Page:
Phlip B. Bliss wrote the music for It is Well with My Soul. Bliss turned to full-time evangelism in 1874 and on the way to a revival meeting with his wife in December 1876. Both perished on that trip along with about 90 other people as the a bridge collapsed near Ashtabula, Ohio. One account says that Mr. Bliss survived the fall but went back to the firey train to be with his wife as he has committed to be with her in sickness and in death. It must have been well with Philip Bliss’ soul. Blessed is the man whose strength is in thee; in whose heart are the ways of them. Who passing through the valley of Baca make it a well; the rain also filleth the pools (Ps 84:5-6).

The lyrics of It is Well with My Soul remind me of Psalms 23: The LORD is my shepherd; I shall not want. He maketh me to lie down in green pastures: he leadeth me beside the still waters. He restoreth my soul: he leadeth me in the paths of righteousness for his name’s sake. Yea, though I walk through the valley of the shadow of death, I will fear no evil: for thou art with me; thy rod and thy staff they comfort me. Thou preparest a table before me in the presence of mine enemies: thou anointest my head with oil; my cup runneth over. Surely goodness and mercy shall follow me all the days of my life: and I will dwell in the house of the LORD for ever.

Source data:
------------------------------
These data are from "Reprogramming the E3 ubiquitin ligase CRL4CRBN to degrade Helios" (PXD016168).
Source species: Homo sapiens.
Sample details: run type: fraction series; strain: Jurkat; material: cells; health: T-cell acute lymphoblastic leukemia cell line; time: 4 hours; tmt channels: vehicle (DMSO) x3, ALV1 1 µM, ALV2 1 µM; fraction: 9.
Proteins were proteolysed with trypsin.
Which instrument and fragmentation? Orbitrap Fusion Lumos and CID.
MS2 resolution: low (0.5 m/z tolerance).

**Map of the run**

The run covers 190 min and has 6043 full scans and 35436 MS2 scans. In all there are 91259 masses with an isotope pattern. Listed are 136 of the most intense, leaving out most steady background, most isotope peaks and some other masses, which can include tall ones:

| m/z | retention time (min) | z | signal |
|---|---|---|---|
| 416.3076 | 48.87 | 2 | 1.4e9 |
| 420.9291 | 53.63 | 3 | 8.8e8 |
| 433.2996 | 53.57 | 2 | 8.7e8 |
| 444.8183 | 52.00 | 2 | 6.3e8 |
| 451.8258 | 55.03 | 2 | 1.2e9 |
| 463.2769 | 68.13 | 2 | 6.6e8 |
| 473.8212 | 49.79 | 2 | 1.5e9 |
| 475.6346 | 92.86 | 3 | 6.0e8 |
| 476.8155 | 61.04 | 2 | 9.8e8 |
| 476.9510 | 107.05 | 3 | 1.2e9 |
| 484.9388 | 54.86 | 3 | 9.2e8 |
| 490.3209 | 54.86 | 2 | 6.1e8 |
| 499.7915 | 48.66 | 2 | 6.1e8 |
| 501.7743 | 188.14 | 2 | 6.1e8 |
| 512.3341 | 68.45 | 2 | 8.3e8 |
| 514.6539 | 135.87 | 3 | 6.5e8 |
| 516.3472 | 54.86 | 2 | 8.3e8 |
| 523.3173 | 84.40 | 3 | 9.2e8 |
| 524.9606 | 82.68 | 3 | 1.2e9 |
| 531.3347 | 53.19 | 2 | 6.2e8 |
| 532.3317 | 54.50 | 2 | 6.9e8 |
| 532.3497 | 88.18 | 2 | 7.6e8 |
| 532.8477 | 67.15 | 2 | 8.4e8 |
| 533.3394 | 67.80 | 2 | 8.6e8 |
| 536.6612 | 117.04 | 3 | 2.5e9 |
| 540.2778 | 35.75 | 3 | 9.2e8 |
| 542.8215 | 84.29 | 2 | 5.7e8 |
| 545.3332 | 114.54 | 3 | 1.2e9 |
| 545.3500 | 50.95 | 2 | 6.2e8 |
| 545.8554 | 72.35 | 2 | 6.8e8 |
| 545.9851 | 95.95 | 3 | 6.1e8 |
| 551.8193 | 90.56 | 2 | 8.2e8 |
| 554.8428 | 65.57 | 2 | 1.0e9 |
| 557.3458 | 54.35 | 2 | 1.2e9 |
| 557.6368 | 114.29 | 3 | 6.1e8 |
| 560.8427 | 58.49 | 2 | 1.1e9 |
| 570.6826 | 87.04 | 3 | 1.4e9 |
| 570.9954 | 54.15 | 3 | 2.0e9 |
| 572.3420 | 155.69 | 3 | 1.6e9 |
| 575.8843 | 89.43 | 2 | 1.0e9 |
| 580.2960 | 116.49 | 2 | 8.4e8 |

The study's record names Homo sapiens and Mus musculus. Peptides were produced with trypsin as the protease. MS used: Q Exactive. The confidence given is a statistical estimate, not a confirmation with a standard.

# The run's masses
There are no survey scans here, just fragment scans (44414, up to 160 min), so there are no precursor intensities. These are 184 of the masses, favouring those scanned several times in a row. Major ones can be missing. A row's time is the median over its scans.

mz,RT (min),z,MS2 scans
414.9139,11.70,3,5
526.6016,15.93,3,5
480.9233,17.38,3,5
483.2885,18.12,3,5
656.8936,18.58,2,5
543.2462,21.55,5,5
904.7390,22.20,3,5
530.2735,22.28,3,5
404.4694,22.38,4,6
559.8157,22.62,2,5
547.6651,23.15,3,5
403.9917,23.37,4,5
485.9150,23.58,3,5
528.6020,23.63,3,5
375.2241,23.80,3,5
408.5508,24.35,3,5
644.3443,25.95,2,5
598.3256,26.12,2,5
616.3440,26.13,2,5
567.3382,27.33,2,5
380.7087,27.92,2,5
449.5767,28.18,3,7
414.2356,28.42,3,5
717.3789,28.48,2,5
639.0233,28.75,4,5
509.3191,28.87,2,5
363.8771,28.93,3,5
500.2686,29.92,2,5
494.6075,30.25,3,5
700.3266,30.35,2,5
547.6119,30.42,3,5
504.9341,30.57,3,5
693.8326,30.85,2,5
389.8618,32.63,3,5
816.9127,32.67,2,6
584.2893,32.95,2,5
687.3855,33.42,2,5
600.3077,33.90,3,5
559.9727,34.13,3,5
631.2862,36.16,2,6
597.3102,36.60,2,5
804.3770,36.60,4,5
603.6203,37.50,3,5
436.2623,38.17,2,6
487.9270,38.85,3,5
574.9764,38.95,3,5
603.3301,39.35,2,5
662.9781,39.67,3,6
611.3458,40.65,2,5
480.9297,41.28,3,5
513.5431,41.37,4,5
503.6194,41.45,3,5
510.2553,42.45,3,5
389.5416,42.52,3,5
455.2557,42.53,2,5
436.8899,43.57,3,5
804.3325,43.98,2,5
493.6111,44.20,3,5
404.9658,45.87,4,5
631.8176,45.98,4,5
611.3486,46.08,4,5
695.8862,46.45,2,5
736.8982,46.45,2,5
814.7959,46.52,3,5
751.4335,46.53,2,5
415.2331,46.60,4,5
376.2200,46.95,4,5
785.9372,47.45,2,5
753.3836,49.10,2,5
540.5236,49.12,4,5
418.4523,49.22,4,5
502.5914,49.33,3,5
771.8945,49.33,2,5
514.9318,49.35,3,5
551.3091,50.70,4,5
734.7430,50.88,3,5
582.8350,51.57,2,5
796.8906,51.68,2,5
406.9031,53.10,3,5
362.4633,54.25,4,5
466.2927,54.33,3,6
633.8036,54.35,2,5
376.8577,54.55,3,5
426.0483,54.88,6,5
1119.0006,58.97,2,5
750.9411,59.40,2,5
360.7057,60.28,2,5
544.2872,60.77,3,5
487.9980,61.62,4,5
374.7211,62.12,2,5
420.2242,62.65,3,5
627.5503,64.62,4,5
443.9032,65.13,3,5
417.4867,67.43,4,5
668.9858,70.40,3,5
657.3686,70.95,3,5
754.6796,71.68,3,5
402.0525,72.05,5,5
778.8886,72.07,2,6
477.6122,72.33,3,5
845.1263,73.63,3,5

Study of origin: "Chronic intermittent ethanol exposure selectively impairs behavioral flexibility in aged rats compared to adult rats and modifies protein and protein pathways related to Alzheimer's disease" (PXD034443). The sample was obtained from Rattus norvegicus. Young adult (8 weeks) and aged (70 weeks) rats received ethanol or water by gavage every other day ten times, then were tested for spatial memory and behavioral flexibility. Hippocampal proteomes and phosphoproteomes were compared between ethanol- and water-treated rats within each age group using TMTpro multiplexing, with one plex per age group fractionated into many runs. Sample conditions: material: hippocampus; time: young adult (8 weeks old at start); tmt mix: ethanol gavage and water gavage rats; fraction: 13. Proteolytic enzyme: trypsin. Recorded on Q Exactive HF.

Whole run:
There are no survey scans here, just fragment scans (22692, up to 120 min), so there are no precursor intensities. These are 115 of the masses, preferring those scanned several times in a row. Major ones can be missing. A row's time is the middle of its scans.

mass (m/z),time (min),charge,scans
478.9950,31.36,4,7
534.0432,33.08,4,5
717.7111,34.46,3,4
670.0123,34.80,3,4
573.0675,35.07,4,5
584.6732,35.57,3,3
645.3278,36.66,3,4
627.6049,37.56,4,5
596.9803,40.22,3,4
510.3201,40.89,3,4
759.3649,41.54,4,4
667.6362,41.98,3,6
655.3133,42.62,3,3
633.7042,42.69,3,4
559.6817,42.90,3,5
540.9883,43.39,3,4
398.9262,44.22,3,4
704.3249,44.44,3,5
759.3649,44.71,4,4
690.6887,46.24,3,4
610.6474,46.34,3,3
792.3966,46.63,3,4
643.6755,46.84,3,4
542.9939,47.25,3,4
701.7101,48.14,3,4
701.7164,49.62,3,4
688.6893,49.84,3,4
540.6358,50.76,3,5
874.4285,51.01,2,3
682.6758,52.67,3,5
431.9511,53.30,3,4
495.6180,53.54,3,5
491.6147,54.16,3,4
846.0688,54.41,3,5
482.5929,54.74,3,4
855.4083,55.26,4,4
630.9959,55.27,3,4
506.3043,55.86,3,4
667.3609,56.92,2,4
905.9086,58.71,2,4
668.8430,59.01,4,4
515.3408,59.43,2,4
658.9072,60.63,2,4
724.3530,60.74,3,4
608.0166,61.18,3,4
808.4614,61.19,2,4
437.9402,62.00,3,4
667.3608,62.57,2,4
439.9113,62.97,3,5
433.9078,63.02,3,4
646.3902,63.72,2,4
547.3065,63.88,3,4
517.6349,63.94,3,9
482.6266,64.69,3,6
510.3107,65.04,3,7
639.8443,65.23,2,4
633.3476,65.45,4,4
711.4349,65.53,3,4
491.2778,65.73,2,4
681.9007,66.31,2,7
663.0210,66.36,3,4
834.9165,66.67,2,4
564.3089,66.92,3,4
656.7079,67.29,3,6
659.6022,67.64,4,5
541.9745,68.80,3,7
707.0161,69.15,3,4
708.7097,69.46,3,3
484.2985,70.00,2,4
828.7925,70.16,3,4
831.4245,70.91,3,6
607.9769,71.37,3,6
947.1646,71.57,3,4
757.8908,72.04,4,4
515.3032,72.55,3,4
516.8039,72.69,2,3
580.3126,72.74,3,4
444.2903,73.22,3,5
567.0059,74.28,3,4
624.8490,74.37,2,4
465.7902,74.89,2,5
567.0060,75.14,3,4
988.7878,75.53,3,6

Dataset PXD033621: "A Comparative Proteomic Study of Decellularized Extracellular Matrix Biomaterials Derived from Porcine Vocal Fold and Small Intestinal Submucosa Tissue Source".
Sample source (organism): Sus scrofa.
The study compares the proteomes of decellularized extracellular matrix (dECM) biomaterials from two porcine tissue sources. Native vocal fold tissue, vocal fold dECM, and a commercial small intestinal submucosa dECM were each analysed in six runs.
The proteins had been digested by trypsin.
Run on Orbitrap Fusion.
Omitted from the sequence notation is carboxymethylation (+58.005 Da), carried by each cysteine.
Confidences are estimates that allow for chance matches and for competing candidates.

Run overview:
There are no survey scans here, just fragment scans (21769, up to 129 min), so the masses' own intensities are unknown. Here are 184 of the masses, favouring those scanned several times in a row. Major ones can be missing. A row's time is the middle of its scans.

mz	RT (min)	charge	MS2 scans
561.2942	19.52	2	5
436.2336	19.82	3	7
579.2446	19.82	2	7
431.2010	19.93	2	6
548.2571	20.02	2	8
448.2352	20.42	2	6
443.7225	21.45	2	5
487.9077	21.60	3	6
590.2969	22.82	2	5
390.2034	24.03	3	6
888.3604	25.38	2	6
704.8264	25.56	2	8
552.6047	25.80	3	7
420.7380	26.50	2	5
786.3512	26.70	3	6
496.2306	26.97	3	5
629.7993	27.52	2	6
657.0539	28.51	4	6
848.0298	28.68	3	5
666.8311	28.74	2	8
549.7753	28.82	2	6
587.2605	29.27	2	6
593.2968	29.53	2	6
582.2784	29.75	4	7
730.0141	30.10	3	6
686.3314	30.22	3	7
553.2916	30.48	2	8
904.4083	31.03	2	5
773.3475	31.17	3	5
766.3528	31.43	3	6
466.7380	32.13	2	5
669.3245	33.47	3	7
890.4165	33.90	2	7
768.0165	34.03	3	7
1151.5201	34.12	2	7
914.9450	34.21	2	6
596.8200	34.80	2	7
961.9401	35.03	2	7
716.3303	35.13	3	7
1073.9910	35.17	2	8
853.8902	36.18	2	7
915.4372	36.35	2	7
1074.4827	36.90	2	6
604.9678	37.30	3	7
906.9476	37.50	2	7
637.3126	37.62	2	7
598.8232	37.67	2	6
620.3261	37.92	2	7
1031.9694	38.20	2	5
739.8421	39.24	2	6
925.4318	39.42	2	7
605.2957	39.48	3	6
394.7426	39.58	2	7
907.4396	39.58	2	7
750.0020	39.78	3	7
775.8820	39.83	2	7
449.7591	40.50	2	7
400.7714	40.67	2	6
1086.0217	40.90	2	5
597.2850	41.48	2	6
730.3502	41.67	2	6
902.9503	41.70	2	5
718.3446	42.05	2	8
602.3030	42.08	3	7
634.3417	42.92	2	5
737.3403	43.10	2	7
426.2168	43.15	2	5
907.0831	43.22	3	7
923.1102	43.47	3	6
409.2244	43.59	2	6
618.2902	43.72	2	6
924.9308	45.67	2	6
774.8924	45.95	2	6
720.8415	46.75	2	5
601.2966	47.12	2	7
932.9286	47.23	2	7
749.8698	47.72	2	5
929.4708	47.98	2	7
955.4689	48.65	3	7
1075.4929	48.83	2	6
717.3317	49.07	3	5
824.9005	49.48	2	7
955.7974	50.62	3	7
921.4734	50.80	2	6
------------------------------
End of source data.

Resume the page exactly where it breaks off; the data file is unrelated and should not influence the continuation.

When peace, like a river, attendeth my way,
When sorrows like sea billows roll;
Whatever my lot, Thou has taught me to say,
It is well, it is well, with my soul.


It is well, with my soul,
It is well, with my soul,
It is well, it is well, with my soul.

Though Satan should buffet, though trials should come,
Let this blest assurance control,
That Christ has regarded my helpless estate,
And hath shed His own blood for my soul.


My sin, oh, the bliss of this glorious thought!
My sin, not in part but the whole,
Is nailed to the cross, and I bear it no more,
Praise the Lord, praise the Lord, O my soul!


And Lord, haste the day when my faith shall be sight,
The clouds be rolled back as a scroll;
The trump shall resound, and the Lord shall descend,
Even so, it is well with my soul.


My friend, can you say it is well with your soul? Christ is there right now to help you. Believe on him if you are not a Christian. Trust him to care for you if you are.

Sources:,,; King James Version, Holy Bible